West Texas Intermediate oil dropped to the lowest price this year and headed for a second weekly decline as OPEC production rose for the first time in six months and Chinese manufacturing expanded less than forecast.
WTI for April delivery was down 29 cents at $91.76 a barrel in electronic trading on the New York Mercantile Exchange at 3:45 p.m. Singapore time. The volume of all futures traded was in line with the 100-day average. The contract fell 71 cents to $92.05 yesterday, the lowest close since Dec. 31. Prices are down 1.5 percent this week and poised for the first back-to-back weekly declines since November.
Brent for April settlement dropped 30 cents to $111.08 a barrel on the London-based ICE Futures Europe exchange. Volume was almost triple the 100-day average. The European benchmark grade was at a premium of $19.32 to WTI, from $19.33 yesterday.
Asia fuel oil’s discount to crude shrinks for fifth day, signaling reduced losses for refiners making residual products. Naphtha and gasoil swaps extend losses.
• Light Distillates • Singapore naphtha’s discount to London Brent crude widens 4 cents to $5.50/bbl as of 11:31 a.m. Singapore time, according to data compiled by Bloomberg • April Japan naphtha swaps down $14.74 at $927.99/mt • April East-West naphtha spread up $2.31 at $11.16/mt
• Middle Distillates • Gasoil’s premium to Dubai crude down $1.20 at $19.62/bbl • April gasoil swaps down $2.05 at $125.16/bbl • April gasoil swap trades at 78 cents/bbl above May contract • April East-West gasoil spread down $3.27 at $5.75/mt • Jet fuel regrade down 20 cents at 30 cents/bbl discount to gasoil • April kerosene swap trades 77 cents/bbl above May contract
• Fuel Oil • Fuel oil’s discount to Dubai crude narrows 17 cents to $6.77/bbl • April 180-cst fuel oil swaps down $4.39 at $627.22/mt • April fuel oil swap trades $1.51/mt below May contract • Viscosity spread widens $3.03 to $7.99/mt • April East-West fuel oil spread widens $1.26 to $30.27/mt
Copper fell to a two-month low and aluminum slid to lowest level since November as China’s manufacturing data trailed economists’ forecasts, a signal that recovery in the largest user of metals may be losing steam.
Copper for three-month delivery dropped as much as 0.7 percent to $7,760 a metric ton on the London Metal Exchange, the lowest since Dec. 20, and was at $7,780 at 3:17 p.m. Shanghai time. Aluminum lost as much as 0.6 percent to $1,993.25 a ton, the lowest since Nov. 28.
Gold swung between gains and losses, after the longest run of monthly declines since 1997, as investors weighed improving global economic data amid speculation that central banks will press on with stimulus.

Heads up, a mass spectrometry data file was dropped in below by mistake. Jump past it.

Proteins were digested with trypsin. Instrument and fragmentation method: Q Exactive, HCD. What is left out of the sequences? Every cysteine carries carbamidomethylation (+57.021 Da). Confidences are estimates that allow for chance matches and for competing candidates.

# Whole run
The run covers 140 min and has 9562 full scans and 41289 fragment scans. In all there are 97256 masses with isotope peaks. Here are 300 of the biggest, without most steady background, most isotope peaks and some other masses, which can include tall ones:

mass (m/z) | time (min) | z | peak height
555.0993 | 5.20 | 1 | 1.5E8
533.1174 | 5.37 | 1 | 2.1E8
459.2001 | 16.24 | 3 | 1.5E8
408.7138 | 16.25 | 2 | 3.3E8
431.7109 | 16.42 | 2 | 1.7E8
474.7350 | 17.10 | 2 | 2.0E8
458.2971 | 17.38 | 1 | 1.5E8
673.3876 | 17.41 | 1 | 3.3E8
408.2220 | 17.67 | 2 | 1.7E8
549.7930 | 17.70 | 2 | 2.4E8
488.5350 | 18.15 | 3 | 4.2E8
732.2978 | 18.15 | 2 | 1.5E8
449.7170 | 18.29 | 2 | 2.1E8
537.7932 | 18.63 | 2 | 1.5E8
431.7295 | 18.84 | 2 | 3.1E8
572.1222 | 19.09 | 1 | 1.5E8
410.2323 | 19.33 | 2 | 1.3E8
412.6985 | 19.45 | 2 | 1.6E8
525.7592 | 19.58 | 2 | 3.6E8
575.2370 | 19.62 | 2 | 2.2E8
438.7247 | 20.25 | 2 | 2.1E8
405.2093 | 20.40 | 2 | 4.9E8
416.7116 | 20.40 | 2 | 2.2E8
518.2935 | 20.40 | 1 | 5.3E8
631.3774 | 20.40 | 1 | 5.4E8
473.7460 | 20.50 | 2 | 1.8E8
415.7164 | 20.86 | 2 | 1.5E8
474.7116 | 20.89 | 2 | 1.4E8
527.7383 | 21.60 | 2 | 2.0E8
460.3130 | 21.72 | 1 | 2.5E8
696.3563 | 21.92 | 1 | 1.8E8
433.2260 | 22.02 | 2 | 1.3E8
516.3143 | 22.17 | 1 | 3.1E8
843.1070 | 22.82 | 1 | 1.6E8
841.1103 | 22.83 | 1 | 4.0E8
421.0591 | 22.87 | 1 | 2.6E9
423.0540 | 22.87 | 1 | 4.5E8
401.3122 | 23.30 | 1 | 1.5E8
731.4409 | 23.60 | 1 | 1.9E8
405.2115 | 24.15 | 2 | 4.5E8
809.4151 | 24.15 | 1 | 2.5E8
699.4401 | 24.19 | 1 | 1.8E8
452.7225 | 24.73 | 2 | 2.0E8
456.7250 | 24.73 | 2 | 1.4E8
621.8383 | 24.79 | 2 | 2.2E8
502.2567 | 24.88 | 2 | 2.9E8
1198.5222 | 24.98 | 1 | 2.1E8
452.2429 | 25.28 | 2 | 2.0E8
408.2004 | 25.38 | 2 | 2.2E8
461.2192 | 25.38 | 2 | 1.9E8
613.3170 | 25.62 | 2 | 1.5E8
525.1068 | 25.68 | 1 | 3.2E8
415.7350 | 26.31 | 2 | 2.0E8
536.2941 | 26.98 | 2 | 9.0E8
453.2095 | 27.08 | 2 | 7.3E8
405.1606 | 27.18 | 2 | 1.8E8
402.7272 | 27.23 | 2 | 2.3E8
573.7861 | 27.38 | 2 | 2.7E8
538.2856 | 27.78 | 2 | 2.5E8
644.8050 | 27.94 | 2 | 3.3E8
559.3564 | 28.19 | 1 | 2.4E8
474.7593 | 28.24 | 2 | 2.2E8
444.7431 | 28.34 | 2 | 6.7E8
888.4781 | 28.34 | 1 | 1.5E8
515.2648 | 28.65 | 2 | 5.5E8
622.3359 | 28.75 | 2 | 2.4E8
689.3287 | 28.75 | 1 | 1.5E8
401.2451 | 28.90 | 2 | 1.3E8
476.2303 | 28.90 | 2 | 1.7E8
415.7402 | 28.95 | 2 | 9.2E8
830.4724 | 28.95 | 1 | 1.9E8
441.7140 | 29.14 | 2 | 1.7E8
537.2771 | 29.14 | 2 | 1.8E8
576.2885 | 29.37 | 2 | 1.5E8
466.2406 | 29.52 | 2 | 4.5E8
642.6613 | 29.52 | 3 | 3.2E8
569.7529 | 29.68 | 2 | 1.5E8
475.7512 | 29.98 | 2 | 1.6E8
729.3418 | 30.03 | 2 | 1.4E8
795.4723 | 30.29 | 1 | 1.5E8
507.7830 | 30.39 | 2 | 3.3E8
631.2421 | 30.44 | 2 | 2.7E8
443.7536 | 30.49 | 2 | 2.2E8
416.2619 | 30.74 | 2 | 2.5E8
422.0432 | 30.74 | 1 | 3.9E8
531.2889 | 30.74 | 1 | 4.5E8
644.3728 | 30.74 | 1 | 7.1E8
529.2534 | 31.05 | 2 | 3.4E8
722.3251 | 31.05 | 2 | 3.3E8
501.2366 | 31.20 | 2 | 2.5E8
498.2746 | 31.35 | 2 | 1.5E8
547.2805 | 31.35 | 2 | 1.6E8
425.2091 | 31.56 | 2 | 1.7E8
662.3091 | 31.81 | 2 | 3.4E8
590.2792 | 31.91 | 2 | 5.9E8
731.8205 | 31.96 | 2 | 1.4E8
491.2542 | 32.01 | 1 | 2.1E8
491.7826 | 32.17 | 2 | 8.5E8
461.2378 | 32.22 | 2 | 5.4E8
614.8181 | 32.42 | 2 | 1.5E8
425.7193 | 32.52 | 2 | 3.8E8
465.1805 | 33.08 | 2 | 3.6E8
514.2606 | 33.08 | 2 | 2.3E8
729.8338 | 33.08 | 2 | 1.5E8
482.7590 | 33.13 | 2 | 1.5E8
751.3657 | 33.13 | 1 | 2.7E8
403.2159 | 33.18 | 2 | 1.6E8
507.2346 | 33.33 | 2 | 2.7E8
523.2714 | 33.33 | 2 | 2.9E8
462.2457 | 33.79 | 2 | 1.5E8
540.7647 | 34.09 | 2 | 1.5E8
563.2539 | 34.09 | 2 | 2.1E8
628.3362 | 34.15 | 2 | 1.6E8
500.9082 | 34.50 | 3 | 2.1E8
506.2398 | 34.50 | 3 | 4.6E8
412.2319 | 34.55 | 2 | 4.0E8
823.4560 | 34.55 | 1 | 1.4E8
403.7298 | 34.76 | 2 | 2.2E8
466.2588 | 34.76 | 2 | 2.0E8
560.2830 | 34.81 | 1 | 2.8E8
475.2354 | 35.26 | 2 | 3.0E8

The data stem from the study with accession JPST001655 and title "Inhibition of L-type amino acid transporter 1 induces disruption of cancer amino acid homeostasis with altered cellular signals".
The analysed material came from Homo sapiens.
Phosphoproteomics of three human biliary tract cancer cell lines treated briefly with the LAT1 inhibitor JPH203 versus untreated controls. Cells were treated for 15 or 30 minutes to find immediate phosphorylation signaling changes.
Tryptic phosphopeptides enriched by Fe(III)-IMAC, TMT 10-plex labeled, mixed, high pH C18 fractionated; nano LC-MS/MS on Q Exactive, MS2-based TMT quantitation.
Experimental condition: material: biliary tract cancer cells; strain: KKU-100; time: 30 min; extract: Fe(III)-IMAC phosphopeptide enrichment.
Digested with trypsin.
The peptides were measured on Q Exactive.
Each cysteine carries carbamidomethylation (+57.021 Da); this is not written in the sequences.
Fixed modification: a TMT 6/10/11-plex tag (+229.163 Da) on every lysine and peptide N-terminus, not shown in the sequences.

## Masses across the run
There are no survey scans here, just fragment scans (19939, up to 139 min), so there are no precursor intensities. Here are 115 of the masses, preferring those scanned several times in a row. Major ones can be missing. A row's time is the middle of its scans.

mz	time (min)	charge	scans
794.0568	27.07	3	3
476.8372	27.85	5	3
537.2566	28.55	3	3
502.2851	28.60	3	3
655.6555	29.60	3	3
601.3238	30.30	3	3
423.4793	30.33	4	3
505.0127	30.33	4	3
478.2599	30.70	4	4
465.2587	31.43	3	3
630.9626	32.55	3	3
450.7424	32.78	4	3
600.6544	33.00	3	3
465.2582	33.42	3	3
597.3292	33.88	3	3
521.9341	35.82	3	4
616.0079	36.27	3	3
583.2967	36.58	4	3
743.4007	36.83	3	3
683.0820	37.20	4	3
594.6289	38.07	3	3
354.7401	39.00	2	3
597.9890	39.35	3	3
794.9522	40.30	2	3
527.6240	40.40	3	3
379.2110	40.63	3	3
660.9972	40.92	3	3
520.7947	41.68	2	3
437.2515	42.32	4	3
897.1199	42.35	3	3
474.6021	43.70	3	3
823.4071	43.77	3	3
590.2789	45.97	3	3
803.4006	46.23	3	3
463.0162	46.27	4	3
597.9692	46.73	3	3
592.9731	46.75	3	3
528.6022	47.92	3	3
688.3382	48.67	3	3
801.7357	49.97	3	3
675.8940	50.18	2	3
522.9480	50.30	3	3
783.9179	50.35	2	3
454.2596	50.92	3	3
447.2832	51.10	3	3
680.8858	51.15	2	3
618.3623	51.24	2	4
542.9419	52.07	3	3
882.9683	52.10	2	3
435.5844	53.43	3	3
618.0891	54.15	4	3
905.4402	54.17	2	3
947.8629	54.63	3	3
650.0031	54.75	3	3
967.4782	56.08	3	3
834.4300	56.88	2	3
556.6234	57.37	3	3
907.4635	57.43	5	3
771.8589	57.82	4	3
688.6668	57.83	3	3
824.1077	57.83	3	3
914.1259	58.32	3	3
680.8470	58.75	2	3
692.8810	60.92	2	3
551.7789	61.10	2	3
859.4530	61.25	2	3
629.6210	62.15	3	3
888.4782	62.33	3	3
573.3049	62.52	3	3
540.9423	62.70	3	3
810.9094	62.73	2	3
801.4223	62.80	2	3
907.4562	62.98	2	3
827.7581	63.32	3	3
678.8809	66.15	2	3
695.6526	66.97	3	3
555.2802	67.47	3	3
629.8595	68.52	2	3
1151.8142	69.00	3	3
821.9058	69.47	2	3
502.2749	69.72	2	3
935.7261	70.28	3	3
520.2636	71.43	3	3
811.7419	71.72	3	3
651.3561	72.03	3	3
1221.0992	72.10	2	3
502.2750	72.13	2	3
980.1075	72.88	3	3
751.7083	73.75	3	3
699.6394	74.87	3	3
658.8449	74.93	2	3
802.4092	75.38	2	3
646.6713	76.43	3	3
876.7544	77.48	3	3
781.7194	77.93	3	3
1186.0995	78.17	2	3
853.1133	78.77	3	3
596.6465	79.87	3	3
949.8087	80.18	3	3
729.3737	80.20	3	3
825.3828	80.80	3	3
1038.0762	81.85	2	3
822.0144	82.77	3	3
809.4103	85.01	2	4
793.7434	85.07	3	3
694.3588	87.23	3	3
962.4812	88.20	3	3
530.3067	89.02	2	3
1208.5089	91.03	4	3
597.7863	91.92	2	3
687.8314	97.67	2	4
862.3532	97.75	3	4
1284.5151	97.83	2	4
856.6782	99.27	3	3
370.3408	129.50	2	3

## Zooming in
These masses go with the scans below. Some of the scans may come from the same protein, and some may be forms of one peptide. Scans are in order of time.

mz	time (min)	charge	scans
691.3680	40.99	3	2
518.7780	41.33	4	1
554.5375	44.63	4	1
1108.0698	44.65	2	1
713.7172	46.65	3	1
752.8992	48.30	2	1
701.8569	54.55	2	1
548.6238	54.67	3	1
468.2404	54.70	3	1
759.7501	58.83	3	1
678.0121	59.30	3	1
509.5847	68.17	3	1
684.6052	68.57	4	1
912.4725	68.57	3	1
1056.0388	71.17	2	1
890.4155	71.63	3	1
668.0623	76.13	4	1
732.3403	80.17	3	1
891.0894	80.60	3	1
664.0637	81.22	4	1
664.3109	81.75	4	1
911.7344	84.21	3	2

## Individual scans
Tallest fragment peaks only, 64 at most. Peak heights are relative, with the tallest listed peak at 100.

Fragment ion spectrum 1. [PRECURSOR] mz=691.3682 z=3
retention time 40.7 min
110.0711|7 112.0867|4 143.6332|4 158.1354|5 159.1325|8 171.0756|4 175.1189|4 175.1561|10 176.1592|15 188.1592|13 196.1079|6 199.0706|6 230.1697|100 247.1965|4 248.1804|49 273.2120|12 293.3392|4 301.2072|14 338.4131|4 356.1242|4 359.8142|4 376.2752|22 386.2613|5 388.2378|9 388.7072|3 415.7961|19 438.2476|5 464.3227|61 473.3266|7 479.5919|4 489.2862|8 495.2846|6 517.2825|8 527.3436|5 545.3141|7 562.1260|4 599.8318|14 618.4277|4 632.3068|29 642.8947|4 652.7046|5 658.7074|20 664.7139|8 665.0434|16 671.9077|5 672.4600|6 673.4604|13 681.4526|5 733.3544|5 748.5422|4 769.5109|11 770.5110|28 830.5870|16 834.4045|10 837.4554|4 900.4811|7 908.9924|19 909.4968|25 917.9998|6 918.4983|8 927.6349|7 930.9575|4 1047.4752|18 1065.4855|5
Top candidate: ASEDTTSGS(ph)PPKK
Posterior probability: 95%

Gold for immediate delivery was at $1,579.41 an ounce at 3:46 p.m. in Singapore from $1,579.58 yesterday. Prices are set to decline 0.1 percent this week after dropping 5.1 percent in February for the fifth monthly drop as investment holdings plunged 4.2 percent. Bullion for April delivery was little changed at $1,578.90 on the Comex in New York.
Cash bullion of 99.99 percent purity on the Shanghai Gold Exchange lost 1 percent to 320.70 yuan a gram ($1,602.89 an ounce). Most-active futures were little changed at 29,550 rupees per 10 grams ($1,686.40 an ounce) on the Multi Commodity Exchange of India Ltd. (MCX)
Silver for immediate delivery was little changed at $28.53 an ounce, poised for a fourth weekly loss. Platinum dropped as much as 0.6 percent to $1,574.37 an ounce, the lowest since Jan. 8. The metal is set for a third weekly fall. Palladium declined 0.4 percent to $725.85 an ounce.
GRAINS, OILSEEDS, SOFT COMMODITIES
Palm oil fell for an eighth day, the worst run in almost seven years, on speculation that declining exports may keep inventories near a record high in Malaysia, the largest producer after Indonesia.
The contract for May delivery dropped as much as 1.1 percent to 2,370 ringgit ($765) a metric ton on the Malaysia Derivatives Exchange, and was at 2,389 ringgit at 3:48 p.m. in Kuala Lumpur. The losing streak is the longest since March 2006. Futures tumbled 6.3 percent last month.
Wheat advanced for a fourth day, the longest rally in six weeks, as spot prices traded at a discount to corn and importers locked in supplies before the U.S. harvest.
Wheat for May delivery climbed as much as 0.9 percent to $7.2125 a bushel on the Chicago Board of Trade, and was at $7.20 at 2:04 p.m. in Singapore on trading volume that was 33 percent more than the 100-day average for that time. The last time the most-active contract rose for four days was in Jan. 16. Futures are up 0.2 percent this week for the first gain in six weeks.
Corn for May delivery added 0.3 percent to $7.0575 a bushel in Chicago, set for a 3.1 percent advance this week. Soybeans for May delivery were little changed at $14.5325 a bushel, poised for a second weekly increase. That puts the price of soybeans at 2.06 times the cost of corn, compared with a 10-year average of 2.43 times. The two crops compete for acreage.
Rubber extended a decline after falling in February, on concern that demand for the commodity may weaken after manufacturing growth slowed in China and Japan’s consumer prices dropped.
The contract for delivery in August lost as much as 2.3 percent to 286.3 yen a kilogram ($3,089 a metric ton) before trading at 286.6 yen on the Tokyo Commodity Exchange at 11:49 a.m. Futures lost 7.2 percent last month, the worst performance since June.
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